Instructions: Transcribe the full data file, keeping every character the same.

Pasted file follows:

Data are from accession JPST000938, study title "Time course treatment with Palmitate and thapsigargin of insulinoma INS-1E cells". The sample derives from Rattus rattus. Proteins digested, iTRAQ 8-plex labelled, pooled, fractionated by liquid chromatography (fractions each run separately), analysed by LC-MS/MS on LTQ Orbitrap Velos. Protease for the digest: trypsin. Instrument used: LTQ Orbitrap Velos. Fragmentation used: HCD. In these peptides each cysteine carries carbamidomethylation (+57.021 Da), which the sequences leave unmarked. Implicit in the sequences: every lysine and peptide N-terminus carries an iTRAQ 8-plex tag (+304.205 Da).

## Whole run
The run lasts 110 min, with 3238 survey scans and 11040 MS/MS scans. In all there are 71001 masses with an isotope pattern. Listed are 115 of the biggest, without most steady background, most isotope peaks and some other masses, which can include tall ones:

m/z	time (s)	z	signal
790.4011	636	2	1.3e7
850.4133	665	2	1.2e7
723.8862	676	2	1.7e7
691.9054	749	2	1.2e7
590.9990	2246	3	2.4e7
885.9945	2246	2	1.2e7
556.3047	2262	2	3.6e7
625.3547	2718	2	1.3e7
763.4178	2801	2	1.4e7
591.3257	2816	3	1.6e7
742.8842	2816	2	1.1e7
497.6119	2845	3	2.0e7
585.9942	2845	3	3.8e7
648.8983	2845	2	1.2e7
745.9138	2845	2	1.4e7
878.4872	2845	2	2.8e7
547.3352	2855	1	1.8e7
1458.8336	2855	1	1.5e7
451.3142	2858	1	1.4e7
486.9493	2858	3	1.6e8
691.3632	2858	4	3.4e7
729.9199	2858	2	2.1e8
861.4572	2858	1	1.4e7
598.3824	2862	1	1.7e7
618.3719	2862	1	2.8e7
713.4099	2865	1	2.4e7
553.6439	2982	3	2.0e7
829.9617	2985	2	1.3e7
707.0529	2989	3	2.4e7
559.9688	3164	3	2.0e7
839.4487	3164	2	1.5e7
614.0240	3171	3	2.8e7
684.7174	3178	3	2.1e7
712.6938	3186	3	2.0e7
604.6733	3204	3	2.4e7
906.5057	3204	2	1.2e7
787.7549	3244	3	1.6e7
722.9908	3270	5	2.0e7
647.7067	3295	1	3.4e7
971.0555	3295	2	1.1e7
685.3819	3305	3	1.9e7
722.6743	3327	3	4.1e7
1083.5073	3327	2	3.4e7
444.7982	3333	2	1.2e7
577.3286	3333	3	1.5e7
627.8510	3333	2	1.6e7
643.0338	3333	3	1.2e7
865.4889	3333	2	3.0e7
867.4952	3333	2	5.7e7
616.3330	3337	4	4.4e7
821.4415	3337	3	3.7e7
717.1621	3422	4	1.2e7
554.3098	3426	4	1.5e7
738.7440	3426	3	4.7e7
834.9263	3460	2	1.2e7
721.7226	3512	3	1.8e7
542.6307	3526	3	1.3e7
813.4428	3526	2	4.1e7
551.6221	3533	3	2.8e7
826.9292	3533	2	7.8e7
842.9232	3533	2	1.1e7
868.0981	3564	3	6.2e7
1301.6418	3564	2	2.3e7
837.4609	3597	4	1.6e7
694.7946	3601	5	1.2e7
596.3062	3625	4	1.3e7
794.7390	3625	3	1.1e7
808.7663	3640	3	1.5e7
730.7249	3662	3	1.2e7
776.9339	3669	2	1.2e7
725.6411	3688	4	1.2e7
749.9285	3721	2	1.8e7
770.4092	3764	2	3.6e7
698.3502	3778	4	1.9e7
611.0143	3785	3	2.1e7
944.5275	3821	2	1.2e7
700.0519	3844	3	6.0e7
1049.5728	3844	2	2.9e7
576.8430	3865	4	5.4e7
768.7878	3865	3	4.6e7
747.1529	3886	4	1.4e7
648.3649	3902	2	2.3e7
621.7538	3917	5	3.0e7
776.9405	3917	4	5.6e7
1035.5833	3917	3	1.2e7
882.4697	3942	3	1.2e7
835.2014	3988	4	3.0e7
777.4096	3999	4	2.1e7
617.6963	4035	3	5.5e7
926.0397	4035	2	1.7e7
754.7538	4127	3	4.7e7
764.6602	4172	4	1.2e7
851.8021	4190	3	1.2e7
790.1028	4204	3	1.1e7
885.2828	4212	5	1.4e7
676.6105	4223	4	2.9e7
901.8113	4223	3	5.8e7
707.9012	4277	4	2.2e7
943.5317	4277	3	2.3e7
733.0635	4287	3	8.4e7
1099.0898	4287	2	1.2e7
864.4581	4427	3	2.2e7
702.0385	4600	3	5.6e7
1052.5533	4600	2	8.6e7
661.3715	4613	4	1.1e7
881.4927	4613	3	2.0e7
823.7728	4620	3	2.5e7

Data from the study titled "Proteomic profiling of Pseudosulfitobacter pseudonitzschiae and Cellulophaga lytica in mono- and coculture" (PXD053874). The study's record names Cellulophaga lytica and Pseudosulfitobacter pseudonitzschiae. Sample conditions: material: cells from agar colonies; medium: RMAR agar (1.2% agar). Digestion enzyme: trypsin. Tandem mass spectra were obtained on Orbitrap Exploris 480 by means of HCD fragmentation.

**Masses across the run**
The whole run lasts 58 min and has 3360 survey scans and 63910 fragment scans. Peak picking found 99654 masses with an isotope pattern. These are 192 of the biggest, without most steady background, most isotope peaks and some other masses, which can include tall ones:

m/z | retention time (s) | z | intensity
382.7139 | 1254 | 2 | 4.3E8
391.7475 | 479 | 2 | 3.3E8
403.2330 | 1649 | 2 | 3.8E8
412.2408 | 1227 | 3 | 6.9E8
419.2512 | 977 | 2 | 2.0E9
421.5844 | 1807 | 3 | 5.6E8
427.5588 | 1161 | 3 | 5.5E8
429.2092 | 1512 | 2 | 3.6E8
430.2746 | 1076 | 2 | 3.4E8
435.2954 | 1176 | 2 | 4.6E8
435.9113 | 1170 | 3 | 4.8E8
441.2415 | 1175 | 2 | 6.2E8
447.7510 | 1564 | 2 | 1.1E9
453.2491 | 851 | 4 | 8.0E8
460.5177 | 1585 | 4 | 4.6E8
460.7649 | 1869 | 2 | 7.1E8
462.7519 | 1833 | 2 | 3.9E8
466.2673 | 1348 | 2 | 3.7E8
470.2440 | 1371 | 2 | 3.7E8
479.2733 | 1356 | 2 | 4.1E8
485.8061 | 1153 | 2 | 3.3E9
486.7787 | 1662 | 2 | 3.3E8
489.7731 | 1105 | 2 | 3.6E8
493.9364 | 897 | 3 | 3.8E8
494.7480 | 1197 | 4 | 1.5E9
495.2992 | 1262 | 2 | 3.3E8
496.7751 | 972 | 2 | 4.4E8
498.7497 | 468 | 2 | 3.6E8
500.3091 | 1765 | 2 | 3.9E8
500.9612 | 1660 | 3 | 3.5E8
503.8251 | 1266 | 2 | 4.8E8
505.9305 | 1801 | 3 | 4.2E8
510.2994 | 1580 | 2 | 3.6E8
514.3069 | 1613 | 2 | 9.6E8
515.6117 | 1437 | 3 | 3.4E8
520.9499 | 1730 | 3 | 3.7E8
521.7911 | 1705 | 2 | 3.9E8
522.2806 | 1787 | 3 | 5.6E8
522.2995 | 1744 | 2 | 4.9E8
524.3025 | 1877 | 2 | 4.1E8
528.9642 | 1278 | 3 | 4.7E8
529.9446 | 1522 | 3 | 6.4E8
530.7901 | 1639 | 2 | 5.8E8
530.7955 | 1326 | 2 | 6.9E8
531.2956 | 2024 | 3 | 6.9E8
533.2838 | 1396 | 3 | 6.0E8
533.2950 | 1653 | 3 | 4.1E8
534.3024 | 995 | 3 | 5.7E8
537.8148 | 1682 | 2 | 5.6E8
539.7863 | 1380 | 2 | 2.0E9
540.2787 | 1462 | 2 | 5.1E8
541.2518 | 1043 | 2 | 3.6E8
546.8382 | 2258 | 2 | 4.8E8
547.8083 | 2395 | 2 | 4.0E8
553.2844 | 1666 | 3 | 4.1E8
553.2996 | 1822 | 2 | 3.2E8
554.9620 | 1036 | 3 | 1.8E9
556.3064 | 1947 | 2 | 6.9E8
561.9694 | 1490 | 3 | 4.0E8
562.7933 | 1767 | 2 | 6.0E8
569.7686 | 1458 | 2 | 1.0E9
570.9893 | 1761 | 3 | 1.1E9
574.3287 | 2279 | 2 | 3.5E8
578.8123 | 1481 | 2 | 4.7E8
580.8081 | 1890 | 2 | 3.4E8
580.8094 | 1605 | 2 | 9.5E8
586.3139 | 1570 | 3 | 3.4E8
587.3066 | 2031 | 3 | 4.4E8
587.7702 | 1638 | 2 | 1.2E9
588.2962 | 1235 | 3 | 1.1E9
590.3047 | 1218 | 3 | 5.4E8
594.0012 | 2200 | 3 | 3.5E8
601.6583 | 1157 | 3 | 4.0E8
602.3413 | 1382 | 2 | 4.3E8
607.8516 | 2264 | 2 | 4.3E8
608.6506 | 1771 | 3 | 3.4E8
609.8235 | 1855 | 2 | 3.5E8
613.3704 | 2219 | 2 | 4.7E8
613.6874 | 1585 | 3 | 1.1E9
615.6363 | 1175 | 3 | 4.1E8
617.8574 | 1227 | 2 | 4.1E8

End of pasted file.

Data are from accession JPST000938, study title "Time course treatment with Palmitate and thapsigargin of insulinoma INS-1E cells". The sample derives from Rattus rattus. Proteins digested, iTRAQ 8-plex labelled, pooled, fractionated by liquid chromatography (fractions each run separately), analysed by LC-MS/MS on LTQ Orbitrap Velos. Protease for the digest: trypsin. Instrument used: LTQ Orbitrap Velos. Fragmentation used: HCD. In these peptides each cysteine carries carbamidomethylation (+57.021 Da), which the sequences leave unmarked. Implicit in the sequences: every lysine and peptide N-terminus carries an iTRAQ 8-plex tag (+304.205 Da).

## Whole run
The run lasts 110 min, with 3238 survey scans and 11040 MS/MS scans. In all there are 71001 masses with an isotope pattern. Listed are 115 of the biggest, without most steady background, most isotope peaks and some other masses, which can include tall ones:

m/z	time (s)	z	signal
790.4011	636	2	1.3e7
850.4133	665	2	1.2e7
723.8862	676	2	1.7e7
691.9054	749	2	1.2e7
590.9990	2246	3	2.4e7
885.9945	2246	2	1.2e7
556.3047	2262	2	3.6e7
625.3547	2718	2	1.3e7
763.4178	2801	2	1.4e7
591.3257	2816	3	1.6e7
742.8842	2816	2	1.1e7
497.6119	2845	3	2.0e7
585.9942	2845	3	3.8e7
648.8983	2845	2	1.2e7
745.9138	2845	2	1.4e7
878.4872	2845	2	2.8e7
547.3352	2855	1	1.8e7
1458.8336	2855	1	1.5e7
451.3142	2858	1	1.4e7
486.9493	2858	3	1.6e8
691.3632	2858	4	3.4e7
729.9199	2858	2	2.1e8
861.4572	2858	1	1.4e7
598.3824	2862	1	1.7e7
618.3719	2862	1	2.8e7
713.4099	2865	1	2.4e7
553.6439	2982	3	2.0e7
829.9617	2985	2	1.3e7
707.0529	2989	3	2.4e7
559.9688	3164	3	2.0e7
839.4487	3164	2	1.5e7
614.0240	3171	3	2.8e7
684.7174	3178	3	2.1e7
712.6938	3186	3	2.0e7
604.6733	3204	3	2.4e7
906.5057	3204	2	1.2e7
787.7549	3244	3	1.6e7
722.9908	3270	5	2.0e7
647.7067	3295	1	3.4e7
971.0555	3295	2	1.1e7
685.3819	3305	3	1.9e7
722.6743	3327	3	4.1e7
1083.5073	3327	2	3.4e7
444.7982	3333	2	1.2e7
577.3286	3333	3	1.5e7
627.8510	3333	2	1.6e7
643.0338	3333	3	1.2e7
865.4889	3333	2	3.0e7
867.4952	3333	2	5.7e7
616.3330	3337	4	4.4e7
821.4415	3337	3	3.7e7
717.1621	3422	4	1.2e7
554.3098	3426	4	1.5e7
738.7440	3426	3	4.7e7
834.9263	3460	2	1.2e7
721.7226	3512	3	1.8e7
542.6307	3526	3	1.3e7
813.4428	3526	2	4.1e7
551.6221	3533	3	2.8e7
826.9292	3533	2	7.8e7
842.9232	3533	2	1.1e7
868.0981	3564	3	6.2e7
1301.6418	3564	2	2.3e7
837.4609	3597	4	1.6e7
694.7946	3601	5	1.2e7
596.3062	3625	4	1.3e7
794.7390	3625	3	1.1e7
808.7663	3640	3	1.5e7
730.7249	3662	3	1.2e7
776.9339	3669	2	1.2e7
725.6411	3688	4	1.2e7
749.9285	3721	2	1.8e7
770.4092	3764	2	3.6e7
698.3502	3778	4	1.9e7
611.0143	3785	3	2.1e7
944.5275	3821	2	1.2e7
700.0519	3844	3	6.0e7
1049.5728	3844	2	2.9e7
576.8430	3865	4	5.4e7
768.7878	3865	3	4.6e7
747.1529	3886	4	1.4e7
648.3649	3902	2	2.3e7
621.7538	3917	5	3.0e7
776.9405	3917	4	5.6e7
1035.5833	3917	3	1.2e7
882.4697	3942	3	1.2e7
835.2014	3988	4	3.0e7
777.4096	3999	4	2.1e7
617.6963	4035	3	5.5e7
926.0397	4035	2	1.7e7
754.7538	4127	3	4.7e7
764.6602	4172	4	1.2e7
851.8021	4190	3	1.2e7
790.1028	4204	3	1.1e7
885.2828	4212	5	1.4e7
676.6105	4223	4	2.9e7
901.8113	4223	3	5.8e7
707.9012	4277	4	2.2e7
943.5317	4277	3	2.3e7
733.0635	4287	3	8.4e7
1099.0898	4287	2	1.2e7
864.4581	4427	3	2.2e7
702.0385	4600	3	5.6e7
1052.5533	4600	2	8.6e7
661.3715	4613	4	1.1e7
881.4927	4613	3	2.0e7
823.7728	4620	3	2.5e7

Data from the study titled "Proteomic profiling of Pseudosulfitobacter pseudonitzschiae and Cellulophaga lytica in mono- and coculture" (PXD053874). The study's record names Cellulophaga lytica and Pseudosulfitobacter pseudonitzschiae. Sample conditions: material: cells from agar colonies; medium: RMAR agar (1.2% agar). Digestion enzyme: trypsin. Tandem mass spectra were obtained on Orbitrap Exploris 480 by means of HCD fragmentation.

**Masses across the run**
The whole run lasts 58 min and has 3360 survey scans and 63910 fragment scans. Peak picking found 99654 masses with an isotope pattern. These are 192 of the biggest, without most steady background, most isotope peaks and some other masses, which can include tall ones:

m/z | retention time (s) | z | intensity
382.7139 | 1254 | 2 | 4.3E8
391.7475 | 479 | 2 | 3.3E8
403.2330 | 1649 | 2 | 3.8E8
412.2408 | 1227 | 3 | 6.9E8
419.2512 | 977 | 2 | 2.0E9
421.5844 | 1807 | 3 | 5.6E8
427.5588 | 1161 | 3 | 5.5E8
429.2092 | 1512 | 2 | 3.6E8
430.2746 | 1076 | 2 | 3.4E8
435.2954 | 1176 | 2 | 4.6E8
435.9113 | 1170 | 3 | 4.8E8
441.2415 | 1175 | 2 | 6.2E8
447.7510 | 1564 | 2 | 1.1E9
453.2491 | 851 | 4 | 8.0E8
460.5177 | 1585 | 4 | 4.6E8
460.7649 | 1869 | 2 | 7.1E8
462.7519 | 1833 | 2 | 3.9E8
466.2673 | 1348 | 2 | 3.7E8
470.2440 | 1371 | 2 | 3.7E8
479.2733 | 1356 | 2 | 4.1E8
485.8061 | 1153 | 2 | 3.3E9
486.7787 | 1662 | 2 | 3.3E8
489.7731 | 1105 | 2 | 3.6E8
493.9364 | 897 | 3 | 3.8E8
494.7480 | 1197 | 4 | 1.5E9
495.2992 | 1262 | 2 | 3.3E8
496.7751 | 972 | 2 | 4.4E8
498.7497 | 468 | 2 | 3.6E8
500.3091 | 1765 | 2 | 3.9E8
500.9612 | 1660 | 3 | 3.5E8
503.8251 | 1266 | 2 | 4.8E8
505.9305 | 1801 | 3 | 4.2E8
510.2994 | 1580 | 2 | 3.6E8
514.3069 | 1613 | 2 | 9.6E8
515.6117 | 1437 | 3 | 3.4E8
520.9499 | 1730 | 3 | 3.7E8
521.7911 | 1705 | 2 | 3.9E8
522.2806 | 1787 | 3 | 5.6E8
522.2995 | 1744 | 2 | 4.9E8
524.3025 | 1877 | 2 | 4.1E8
528.9642 | 1278 | 3 | 4.7E8
529.9446 | 1522 | 3 | 6.4E8
530.7901 | 1639 | 2 | 5.8E8
530.7955 | 1326 | 2 | 6.9E8
531.2956 | 2024 | 3 | 6.9E8
533.2838 | 1396 | 3 | 6.0E8
533.2950 | 1653 | 3 | 4.1E8
534.3024 | 995 | 3 | 5.7E8
537.8148 | 1682 | 2 | 5.6E8
539.7863 | 1380 | 2 | 2.0E9
540.2787 | 1462 | 2 | 5.1E8
541.2518 | 1043 | 2 | 3.6E8
546.8382 | 2258 | 2 | 4.8E8
547.8083 | 2395 | 2 | 4.0E8
553.2844 | 1666 | 3 | 4.1E8
553.2996 | 1822 | 2 | 3.2E8
554.9620 | 1036 | 3 | 1.8E9
556.3064 | 1947 | 2 | 6.9E8
561.9694 | 1490 | 3 | 4.0E8
562.7933 | 1767 | 2 | 6.0E8
569.7686 | 1458 | 2 | 1.0E9
570.9893 | 1761 | 3 | 1.1E9
574.3287 | 2279 | 2 | 3.5E8
578.8123 | 1481 | 2 | 4.7E8
580.8081 | 1890 | 2 | 3.4E8
580.8094 | 1605 | 2 | 9.5E8
586.3139 | 1570 | 3 | 3.4E8
587.3066 | 2031 | 3 | 4.4E8
587.7702 | 1638 | 2 | 1.2E9
588.2962 | 1235 | 3 | 1.1E9
590.3047 | 1218 | 3 | 5.4E8
594.0012 | 2200 | 3 | 3.5E8
601.6583 | 1157 | 3 | 4.0E8
602.3413 | 1382 | 2 | 4.3E8
607.8516 | 2264 | 2 | 4.3E8
608.6506 | 1771 | 3 | 3.4E8
609.8235 | 1855 | 2 | 3.5E8
613.3704 | 2219 | 2 | 4.7E8
613.6874 | 1585 | 3 | 1.1E9
615.6363 | 1175 | 3 | 4.1E8
617.8574 | 1227 | 2 | 4.1E8